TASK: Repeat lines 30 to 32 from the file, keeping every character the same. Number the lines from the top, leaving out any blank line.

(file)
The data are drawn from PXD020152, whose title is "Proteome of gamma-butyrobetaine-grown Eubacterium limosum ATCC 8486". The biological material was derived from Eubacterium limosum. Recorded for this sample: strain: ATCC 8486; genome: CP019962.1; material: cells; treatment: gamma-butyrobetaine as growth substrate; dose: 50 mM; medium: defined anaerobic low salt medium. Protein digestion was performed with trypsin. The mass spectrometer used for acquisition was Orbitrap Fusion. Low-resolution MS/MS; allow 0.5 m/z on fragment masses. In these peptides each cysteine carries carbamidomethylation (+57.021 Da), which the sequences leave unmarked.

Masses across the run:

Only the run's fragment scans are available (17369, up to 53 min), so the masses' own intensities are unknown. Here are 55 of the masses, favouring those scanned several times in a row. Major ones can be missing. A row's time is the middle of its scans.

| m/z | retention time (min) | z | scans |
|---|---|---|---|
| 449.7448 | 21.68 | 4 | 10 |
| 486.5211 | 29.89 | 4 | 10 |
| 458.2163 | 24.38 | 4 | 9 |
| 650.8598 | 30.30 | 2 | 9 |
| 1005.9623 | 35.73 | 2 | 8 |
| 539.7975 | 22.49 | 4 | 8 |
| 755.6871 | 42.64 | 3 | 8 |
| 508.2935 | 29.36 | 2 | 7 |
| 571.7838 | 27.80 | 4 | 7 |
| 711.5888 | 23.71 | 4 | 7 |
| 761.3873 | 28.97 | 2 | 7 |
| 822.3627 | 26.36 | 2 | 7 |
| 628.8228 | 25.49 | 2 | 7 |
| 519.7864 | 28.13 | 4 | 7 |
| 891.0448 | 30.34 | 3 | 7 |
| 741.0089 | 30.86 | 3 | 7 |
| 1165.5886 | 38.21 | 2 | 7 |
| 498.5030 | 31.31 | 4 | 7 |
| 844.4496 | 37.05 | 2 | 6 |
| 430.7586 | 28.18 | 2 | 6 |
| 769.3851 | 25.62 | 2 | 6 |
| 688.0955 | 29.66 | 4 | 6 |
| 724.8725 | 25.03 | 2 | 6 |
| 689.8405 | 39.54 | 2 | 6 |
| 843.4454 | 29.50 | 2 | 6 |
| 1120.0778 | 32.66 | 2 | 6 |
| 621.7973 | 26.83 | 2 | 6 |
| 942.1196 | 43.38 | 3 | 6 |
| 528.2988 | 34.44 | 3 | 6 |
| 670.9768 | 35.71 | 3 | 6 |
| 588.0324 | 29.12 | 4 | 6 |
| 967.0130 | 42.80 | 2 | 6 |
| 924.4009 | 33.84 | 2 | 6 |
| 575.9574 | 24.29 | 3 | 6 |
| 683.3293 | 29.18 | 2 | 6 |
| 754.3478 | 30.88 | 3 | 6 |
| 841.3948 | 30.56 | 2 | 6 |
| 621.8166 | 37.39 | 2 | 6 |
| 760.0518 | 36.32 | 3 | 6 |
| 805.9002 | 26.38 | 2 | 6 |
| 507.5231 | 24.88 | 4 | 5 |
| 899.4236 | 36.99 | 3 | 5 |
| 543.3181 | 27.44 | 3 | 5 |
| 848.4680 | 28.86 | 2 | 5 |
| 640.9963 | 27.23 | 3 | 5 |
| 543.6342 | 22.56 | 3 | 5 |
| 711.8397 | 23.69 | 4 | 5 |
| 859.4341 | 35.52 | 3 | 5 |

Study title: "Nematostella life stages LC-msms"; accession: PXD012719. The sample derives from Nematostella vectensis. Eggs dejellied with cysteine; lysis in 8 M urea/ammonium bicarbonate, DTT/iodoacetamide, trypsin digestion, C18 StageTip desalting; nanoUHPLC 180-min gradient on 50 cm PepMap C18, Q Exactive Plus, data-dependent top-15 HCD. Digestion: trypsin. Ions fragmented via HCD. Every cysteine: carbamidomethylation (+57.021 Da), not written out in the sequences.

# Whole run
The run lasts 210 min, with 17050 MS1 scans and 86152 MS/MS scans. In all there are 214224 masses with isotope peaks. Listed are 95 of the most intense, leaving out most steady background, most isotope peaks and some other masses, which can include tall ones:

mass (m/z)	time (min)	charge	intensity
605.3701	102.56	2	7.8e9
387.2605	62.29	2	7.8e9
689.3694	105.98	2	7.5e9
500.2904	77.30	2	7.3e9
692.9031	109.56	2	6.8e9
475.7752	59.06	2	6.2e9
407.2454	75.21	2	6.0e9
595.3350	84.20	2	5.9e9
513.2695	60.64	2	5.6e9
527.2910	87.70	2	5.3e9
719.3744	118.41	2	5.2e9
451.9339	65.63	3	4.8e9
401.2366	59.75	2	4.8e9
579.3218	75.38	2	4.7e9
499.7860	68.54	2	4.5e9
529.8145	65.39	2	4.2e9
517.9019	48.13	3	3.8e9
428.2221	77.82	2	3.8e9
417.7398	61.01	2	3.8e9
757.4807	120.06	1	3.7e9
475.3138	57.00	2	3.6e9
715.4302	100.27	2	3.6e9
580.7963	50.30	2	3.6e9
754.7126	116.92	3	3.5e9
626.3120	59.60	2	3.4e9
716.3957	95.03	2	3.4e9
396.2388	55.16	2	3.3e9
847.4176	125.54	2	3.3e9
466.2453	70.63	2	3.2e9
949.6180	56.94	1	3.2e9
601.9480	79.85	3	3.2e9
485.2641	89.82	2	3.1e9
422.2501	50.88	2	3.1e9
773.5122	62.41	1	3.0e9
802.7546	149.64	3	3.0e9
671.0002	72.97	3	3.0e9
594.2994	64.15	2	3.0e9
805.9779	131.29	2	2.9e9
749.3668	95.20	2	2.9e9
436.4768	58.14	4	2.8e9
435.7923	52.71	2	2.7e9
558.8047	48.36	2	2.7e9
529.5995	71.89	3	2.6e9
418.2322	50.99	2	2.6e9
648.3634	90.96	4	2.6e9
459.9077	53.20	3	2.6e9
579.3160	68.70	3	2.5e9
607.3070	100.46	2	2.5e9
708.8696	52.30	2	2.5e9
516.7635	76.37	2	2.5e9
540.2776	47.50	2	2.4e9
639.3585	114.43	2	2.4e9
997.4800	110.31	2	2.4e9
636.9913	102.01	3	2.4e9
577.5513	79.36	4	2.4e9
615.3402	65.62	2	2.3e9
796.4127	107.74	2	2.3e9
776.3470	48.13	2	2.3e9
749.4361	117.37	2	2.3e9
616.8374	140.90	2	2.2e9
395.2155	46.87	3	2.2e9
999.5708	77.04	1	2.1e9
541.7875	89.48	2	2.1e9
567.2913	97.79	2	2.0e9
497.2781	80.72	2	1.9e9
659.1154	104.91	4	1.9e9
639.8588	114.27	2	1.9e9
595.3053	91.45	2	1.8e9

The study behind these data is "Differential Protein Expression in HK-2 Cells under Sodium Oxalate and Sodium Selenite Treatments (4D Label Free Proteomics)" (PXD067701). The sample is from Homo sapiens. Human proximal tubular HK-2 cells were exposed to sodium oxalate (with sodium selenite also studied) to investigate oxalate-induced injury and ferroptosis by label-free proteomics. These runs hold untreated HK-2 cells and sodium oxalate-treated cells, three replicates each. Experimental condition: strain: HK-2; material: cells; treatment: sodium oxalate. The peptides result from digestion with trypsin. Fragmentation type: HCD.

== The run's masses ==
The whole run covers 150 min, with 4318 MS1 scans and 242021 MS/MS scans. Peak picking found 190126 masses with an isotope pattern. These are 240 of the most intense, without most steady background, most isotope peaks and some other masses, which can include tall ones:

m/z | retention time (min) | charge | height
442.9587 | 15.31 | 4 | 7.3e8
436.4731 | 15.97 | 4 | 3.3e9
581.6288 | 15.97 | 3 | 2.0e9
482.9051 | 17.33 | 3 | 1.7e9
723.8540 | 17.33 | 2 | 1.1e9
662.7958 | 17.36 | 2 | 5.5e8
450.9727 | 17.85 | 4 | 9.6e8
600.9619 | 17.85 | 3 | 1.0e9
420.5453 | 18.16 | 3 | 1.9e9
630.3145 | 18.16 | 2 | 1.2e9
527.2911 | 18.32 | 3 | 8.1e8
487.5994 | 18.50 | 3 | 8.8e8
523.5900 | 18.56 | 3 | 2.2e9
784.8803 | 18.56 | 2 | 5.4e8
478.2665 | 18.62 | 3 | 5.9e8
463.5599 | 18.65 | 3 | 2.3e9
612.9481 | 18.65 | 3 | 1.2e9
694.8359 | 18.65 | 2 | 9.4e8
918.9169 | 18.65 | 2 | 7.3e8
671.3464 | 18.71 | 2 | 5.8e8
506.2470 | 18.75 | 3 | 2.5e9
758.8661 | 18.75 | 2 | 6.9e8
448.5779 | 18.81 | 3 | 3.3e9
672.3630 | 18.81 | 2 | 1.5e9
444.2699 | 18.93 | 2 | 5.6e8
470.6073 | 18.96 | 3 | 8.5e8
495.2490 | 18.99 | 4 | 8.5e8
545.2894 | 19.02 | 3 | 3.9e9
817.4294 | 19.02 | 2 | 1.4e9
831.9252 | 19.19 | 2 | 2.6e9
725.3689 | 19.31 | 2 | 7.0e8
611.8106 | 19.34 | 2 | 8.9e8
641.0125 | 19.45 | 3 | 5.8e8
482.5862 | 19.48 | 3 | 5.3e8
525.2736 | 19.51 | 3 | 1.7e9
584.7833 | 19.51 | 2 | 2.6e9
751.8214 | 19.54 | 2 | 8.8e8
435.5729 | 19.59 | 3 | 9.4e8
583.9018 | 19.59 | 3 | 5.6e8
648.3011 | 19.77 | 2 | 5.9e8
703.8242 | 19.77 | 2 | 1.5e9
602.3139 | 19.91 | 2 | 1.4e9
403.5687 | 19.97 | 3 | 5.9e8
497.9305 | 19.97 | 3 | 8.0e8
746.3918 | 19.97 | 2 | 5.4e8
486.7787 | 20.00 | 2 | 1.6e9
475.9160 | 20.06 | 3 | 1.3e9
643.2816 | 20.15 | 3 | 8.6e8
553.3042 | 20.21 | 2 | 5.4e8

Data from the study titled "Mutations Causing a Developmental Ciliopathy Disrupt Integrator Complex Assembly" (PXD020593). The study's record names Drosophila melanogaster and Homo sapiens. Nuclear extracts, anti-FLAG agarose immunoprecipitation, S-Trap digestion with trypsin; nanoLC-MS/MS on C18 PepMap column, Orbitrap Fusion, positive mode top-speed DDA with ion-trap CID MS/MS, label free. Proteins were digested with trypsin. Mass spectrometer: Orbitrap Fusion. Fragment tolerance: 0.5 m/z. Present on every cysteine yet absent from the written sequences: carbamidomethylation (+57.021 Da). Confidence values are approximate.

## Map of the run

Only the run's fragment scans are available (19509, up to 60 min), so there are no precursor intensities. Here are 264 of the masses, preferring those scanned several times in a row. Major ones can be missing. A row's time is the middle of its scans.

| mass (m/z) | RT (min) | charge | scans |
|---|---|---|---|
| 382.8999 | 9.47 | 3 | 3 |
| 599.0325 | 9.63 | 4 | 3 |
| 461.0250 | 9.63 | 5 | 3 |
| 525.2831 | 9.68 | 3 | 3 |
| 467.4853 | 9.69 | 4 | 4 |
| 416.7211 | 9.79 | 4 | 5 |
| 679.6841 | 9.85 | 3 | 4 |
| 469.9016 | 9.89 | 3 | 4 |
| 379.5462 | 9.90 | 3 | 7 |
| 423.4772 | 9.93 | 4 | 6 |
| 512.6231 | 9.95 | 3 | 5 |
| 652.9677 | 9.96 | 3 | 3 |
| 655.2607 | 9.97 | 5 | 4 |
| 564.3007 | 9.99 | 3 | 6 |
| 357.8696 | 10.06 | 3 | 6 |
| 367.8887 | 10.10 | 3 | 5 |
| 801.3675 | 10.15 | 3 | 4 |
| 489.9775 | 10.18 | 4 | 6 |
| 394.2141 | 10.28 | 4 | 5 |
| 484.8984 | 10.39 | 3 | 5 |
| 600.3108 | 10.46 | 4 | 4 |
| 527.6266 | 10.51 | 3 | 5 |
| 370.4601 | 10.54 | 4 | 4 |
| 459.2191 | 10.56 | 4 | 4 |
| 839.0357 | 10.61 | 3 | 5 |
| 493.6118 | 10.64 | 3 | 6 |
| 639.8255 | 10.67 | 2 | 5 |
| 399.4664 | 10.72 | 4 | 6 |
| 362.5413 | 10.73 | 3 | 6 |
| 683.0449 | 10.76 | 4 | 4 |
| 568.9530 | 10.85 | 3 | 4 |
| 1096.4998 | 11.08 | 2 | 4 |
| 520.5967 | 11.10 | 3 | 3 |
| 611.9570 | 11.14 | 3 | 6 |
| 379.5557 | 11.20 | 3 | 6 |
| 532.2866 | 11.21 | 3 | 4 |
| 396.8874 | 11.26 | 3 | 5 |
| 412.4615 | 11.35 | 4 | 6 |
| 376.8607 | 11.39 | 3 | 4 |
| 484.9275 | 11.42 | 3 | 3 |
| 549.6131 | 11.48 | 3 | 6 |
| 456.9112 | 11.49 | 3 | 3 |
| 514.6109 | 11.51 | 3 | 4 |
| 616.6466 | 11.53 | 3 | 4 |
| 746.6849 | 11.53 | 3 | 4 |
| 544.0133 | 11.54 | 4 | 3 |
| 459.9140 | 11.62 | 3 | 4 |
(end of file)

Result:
| 843.4454 | 29.50 | 2 | 6 |
| 1120.0778 | 32.66 | 2 | 6 |
| 621.7973 | 26.83 | 2 | 6 |